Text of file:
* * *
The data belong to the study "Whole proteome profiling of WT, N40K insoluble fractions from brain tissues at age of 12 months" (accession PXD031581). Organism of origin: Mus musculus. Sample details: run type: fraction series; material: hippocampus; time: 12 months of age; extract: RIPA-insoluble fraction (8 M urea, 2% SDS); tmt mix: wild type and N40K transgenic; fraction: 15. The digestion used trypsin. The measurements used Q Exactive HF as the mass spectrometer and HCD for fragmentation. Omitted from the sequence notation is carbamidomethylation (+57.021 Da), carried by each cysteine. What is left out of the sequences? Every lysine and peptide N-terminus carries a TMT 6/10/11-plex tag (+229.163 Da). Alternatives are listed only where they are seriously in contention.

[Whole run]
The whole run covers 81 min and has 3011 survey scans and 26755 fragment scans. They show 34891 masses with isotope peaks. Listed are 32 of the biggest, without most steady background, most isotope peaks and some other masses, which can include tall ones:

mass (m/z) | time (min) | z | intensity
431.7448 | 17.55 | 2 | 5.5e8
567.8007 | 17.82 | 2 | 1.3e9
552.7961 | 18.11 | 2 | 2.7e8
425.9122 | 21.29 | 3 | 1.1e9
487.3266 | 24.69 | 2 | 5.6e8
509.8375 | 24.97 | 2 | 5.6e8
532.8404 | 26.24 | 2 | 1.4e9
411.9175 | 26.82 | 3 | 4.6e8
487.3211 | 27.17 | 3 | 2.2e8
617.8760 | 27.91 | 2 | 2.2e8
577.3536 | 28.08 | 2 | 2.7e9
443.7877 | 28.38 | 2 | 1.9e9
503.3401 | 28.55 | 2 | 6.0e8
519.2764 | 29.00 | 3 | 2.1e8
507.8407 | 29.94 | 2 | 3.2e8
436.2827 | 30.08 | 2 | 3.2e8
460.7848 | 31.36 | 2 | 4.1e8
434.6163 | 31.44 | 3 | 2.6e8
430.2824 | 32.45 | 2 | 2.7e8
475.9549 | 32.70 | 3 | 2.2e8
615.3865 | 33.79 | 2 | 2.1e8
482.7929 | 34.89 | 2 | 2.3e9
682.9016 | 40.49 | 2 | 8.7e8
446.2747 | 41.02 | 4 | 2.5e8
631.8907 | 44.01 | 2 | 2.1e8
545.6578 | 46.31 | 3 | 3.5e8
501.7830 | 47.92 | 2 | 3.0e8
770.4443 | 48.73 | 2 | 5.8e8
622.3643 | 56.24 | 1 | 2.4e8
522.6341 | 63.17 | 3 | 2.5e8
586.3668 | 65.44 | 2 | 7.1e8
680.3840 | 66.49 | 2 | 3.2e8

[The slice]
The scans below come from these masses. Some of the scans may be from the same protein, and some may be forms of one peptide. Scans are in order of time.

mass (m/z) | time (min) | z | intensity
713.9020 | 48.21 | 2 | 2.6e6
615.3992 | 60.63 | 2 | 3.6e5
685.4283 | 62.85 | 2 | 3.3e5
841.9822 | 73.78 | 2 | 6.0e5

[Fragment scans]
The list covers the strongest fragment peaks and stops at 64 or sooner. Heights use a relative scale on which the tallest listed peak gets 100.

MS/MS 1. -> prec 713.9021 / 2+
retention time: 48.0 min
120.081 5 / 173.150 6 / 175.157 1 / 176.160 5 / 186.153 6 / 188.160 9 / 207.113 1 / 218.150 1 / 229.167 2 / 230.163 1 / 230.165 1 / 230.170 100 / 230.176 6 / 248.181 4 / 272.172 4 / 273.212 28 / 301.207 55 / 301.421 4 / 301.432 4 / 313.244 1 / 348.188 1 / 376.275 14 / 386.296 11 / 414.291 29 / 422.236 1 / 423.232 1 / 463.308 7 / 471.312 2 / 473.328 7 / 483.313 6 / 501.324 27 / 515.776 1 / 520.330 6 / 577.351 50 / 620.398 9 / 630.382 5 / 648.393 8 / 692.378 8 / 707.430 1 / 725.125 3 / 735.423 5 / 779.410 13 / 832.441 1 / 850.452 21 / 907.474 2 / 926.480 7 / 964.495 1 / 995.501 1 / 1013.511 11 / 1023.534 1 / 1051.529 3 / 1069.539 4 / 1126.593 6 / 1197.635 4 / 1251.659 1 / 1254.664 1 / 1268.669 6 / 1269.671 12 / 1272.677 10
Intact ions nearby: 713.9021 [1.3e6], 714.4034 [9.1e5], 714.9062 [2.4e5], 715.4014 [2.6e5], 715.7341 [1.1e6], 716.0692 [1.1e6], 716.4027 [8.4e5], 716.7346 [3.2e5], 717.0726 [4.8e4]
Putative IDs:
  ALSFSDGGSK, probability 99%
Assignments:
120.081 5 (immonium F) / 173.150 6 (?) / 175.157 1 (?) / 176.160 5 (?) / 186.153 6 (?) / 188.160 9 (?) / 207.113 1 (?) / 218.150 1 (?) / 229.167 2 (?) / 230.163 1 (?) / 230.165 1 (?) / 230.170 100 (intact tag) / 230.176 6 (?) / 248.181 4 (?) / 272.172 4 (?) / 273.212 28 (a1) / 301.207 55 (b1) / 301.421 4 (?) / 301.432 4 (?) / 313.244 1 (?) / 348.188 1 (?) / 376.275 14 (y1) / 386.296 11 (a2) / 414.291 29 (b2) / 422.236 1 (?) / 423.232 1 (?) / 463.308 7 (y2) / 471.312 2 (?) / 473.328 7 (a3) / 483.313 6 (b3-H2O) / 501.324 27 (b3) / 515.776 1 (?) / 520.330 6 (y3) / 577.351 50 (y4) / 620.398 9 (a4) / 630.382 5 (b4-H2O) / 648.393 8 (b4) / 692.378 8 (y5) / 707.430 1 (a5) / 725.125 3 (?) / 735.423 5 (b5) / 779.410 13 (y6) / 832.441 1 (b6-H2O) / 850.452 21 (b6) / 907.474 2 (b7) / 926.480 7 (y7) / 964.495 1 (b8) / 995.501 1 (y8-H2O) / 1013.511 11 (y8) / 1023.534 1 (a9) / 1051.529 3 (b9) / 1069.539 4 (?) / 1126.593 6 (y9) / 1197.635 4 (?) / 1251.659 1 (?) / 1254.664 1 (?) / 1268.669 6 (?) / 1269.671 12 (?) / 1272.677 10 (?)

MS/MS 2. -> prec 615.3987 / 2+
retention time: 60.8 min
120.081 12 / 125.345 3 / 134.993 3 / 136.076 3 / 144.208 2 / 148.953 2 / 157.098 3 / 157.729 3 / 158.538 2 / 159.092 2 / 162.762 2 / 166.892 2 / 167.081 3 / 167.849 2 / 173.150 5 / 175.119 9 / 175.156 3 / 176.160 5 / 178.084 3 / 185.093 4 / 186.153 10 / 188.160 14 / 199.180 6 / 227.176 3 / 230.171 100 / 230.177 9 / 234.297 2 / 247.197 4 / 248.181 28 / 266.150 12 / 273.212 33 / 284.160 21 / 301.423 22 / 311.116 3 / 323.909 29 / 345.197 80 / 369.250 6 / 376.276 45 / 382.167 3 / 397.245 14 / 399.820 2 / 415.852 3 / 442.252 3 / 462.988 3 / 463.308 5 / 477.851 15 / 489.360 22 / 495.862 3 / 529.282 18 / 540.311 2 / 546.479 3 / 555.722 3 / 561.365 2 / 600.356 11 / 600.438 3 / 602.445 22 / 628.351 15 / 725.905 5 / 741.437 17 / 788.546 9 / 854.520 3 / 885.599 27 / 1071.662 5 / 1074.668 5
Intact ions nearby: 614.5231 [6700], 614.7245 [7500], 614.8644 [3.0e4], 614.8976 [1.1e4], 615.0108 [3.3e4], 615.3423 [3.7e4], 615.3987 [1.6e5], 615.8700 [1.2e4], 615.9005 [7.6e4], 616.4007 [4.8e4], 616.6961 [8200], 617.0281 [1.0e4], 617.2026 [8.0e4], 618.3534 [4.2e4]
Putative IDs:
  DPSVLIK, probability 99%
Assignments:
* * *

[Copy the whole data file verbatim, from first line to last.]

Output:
The data belong to the study "Whole proteome profiling of WT, N40K insoluble fractions from brain tissues at age of 12 months" (accession PXD031581). Organism of origin: Mus musculus. Sample details: run type: fraction series; material: hippocampus; time: 12 months of age; extract: RIPA-insoluble fraction (8 M urea, 2% SDS); tmt mix: wild type and N40K transgenic; fraction: 15. The digestion used trypsin. The measurements used Q Exactive HF as the mass spectrometer and HCD for fragmentation. Omitted from the sequence notation is carbamidomethylation (+57.021 Da), carried by each cysteine. What is left out of the sequences? Every lysine and peptide N-terminus carries a TMT 6/10/11-plex tag (+229.163 Da). Alternatives are listed only where they are seriously in contention.

[Whole run]
The whole run covers 81 min and has 3011 survey scans and 26755 fragment scans. They show 34891 masses with isotope peaks. Listed are 32 of the biggest, without most steady background, most isotope peaks and some other masses, which can include tall ones:

mass (m/z) | time (min) | z | intensity
431.7448 | 17.55 | 2 | 5.5e8
567.8007 | 17.82 | 2 | 1.3e9
552.7961 | 18.11 | 2 | 2.7e8
425.9122 | 21.29 | 3 | 1.1e9
487.3266 | 24.69 | 2 | 5.6e8
509.8375 | 24.97 | 2 | 5.6e8
532.8404 | 26.24 | 2 | 1.4e9
411.9175 | 26.82 | 3 | 4.6e8
487.3211 | 27.17 | 3 | 2.2e8
617.8760 | 27.91 | 2 | 2.2e8
577.3536 | 28.08 | 2 | 2.7e9
443.7877 | 28.38 | 2 | 1.9e9
503.3401 | 28.55 | 2 | 6.0e8
519.2764 | 29.00 | 3 | 2.1e8
507.8407 | 29.94 | 2 | 3.2e8
436.2827 | 30.08 | 2 | 3.2e8
460.7848 | 31.36 | 2 | 4.1e8
434.6163 | 31.44 | 3 | 2.6e8
430.2824 | 32.45 | 2 | 2.7e8
475.9549 | 32.70 | 3 | 2.2e8
615.3865 | 33.79 | 2 | 2.1e8
482.7929 | 34.89 | 2 | 2.3e9
682.9016 | 40.49 | 2 | 8.7e8
446.2747 | 41.02 | 4 | 2.5e8
631.8907 | 44.01 | 2 | 2.1e8
545.6578 | 46.31 | 3 | 3.5e8
501.7830 | 47.92 | 2 | 3.0e8
770.4443 | 48.73 | 2 | 5.8e8
622.3643 | 56.24 | 1 | 2.4e8
522.6341 | 63.17 | 3 | 2.5e8
586.3668 | 65.44 | 2 | 7.1e8
680.3840 | 66.49 | 2 | 3.2e8

[The slice]
The scans below come from these masses. Some of the scans may be from the same protein, and some may be forms of one peptide. Scans are in order of time.

mass (m/z) | time (min) | z | intensity
713.9020 | 48.21 | 2 | 2.6e6
615.3992 | 60.63 | 2 | 3.6e5
685.4283 | 62.85 | 2 | 3.3e5
841.9822 | 73.78 | 2 | 6.0e5

[Fragment scans]
The list covers the strongest fragment peaks and stops at 64 or sooner. Heights use a relative scale on which the tallest listed peak gets 100.

MS/MS 1. -> prec 713.9021 / 2+
retention time: 48.0 min
120.081 5 / 173.150 6 / 175.157 1 / 176.160 5 / 186.153 6 / 188.160 9 / 207.113 1 / 218.150 1 / 229.167 2 / 230.163 1 / 230.165 1 / 230.170 100 / 230.176 6 / 248.181 4 / 272.172 4 / 273.212 28 / 301.207 55 / 301.421 4 / 301.432 4 / 313.244 1 / 348.188 1 / 376.275 14 / 386.296 11 / 414.291 29 / 422.236 1 / 423.232 1 / 463.308 7 / 471.312 2 / 473.328 7 / 483.313 6 / 501.324 27 / 515.776 1 / 520.330 6 / 577.351 50 / 620.398 9 / 630.382 5 / 648.393 8 / 692.378 8 / 707.430 1 / 725.125 3 / 735.423 5 / 779.410 13 / 832.441 1 / 850.452 21 / 907.474 2 / 926.480 7 / 964.495 1 / 995.501 1 / 1013.511 11 / 1023.534 1 / 1051.529 3 / 1069.539 4 / 1126.593 6 / 1197.635 4 / 1251.659 1 / 1254.664 1 / 1268.669 6 / 1269.671 12 / 1272.677 10
Intact ions nearby: 713.9021 [1.3e6], 714.4034 [9.1e5], 714.9062 [2.4e5], 715.4014 [2.6e5], 715.7341 [1.1e6], 716.0692 [1.1e6], 716.4027 [8.4e5], 716.7346 [3.2e5], 717.0726 [4.8e4]
Putative IDs:
  ALSFSDGGSK, probability 99%
Assignments:
120.081 5 (immonium F) / 173.150 6 (?) / 175.157 1 (?) / 176.160 5 (?) / 186.153 6 (?) / 188.160 9 (?) / 207.113 1 (?) / 218.150 1 (?) / 229.167 2 (?) / 230.163 1 (?) / 230.165 1 (?) / 230.170 100 (intact tag) / 230.176 6 (?) / 248.181 4 (?) / 272.172 4 (?) / 273.212 28 (a1) / 301.207 55 (b1) / 301.421 4 (?) / 301.432 4 (?) / 313.244 1 (?) / 348.188 1 (?) / 376.275 14 (y1) / 386.296 11 (a2) / 414.291 29 (b2) / 422.236 1 (?) / 423.232 1 (?) / 463.308 7 (y2) / 471.312 2 (?) / 473.328 7 (a3) / 483.313 6 (b3-H2O) / 501.324 27 (b3) / 515.776 1 (?) / 520.330 6 (y3) / 577.351 50 (y4) / 620.398 9 (a4) / 630.382 5 (b4-H2O) / 648.393 8 (b4) / 692.378 8 (y5) / 707.430 1 (a5) / 725.125 3 (?) / 735.423 5 (b5) / 779.410 13 (y6) / 832.441 1 (b6-H2O) / 850.452 21 (b6) / 907.474 2 (b7) / 926.480 7 (y7) / 964.495 1 (b8) / 995.501 1 (y8-H2O) / 1013.511 11 (y8) / 1023.534 1 (a9) / 1051.529 3 (b9) / 1069.539 4 (?) / 1126.593 6 (y9) / 1197.635 4 (?) / 1251.659 1 (?) / 1254.664 1 (?) / 1268.669 6 (?) / 1269.671 12 (?) / 1272.677 10 (?)

MS/MS 2. -> prec 615.3987 / 2+
retention time: 60.8 min
120.081 12 / 125.345 3 / 134.993 3 / 136.076 3 / 144.208 2 / 148.953 2 / 157.098 3 / 157.729 3 / 158.538 2 / 159.092 2 / 162.762 2 / 166.892 2 / 167.081 3 / 167.849 2 / 173.150 5 / 175.119 9 / 175.156 3 / 176.160 5 / 178.084 3 / 185.093 4 / 186.153 10 / 188.160 14 / 199.180 6 / 227.176 3 / 230.171 100 / 230.177 9 / 234.297 2 / 247.197 4 / 248.181 28 / 266.150 12 / 273.212 33 / 284.160 21 / 301.423 22 / 311.116 3 / 323.909 29 / 345.197 80 / 369.250 6 / 376.276 45 / 382.167 3 / 397.245 14 / 399.820 2 / 415.852 3 / 442.252 3 / 462.988 3 / 463.308 5 / 477.851 15 / 489.360 22 / 495.862 3 / 529.282 18 / 540.311 2 / 546.479 3 / 555.722 3 / 561.365 2 / 600.356 11 / 600.438 3 / 602.445 22 / 628.351 15 / 725.905 5 / 741.437 17 / 788.546 9 / 854.520 3 / 885.599 27 / 1071.662 5 / 1074.668 5
Intact ions nearby: 614.5231 [6700], 614.7245 [7500], 614.8644 [3.0e4], 614.8976 [1.1e4], 615.0108 [3.3e4], 615.3423 [3.7e4], 615.3987 [1.6e5], 615.8700 [1.2e4], 615.9005 [7.6e4], 616.4007 [4.8e4], 616.6961 [8200], 617.0281 [1.0e4], 617.2026 [8.0e4], 618.3534 [4.2e4]
Putative IDs:
  DPSVLIK, probability 99%
Assignments: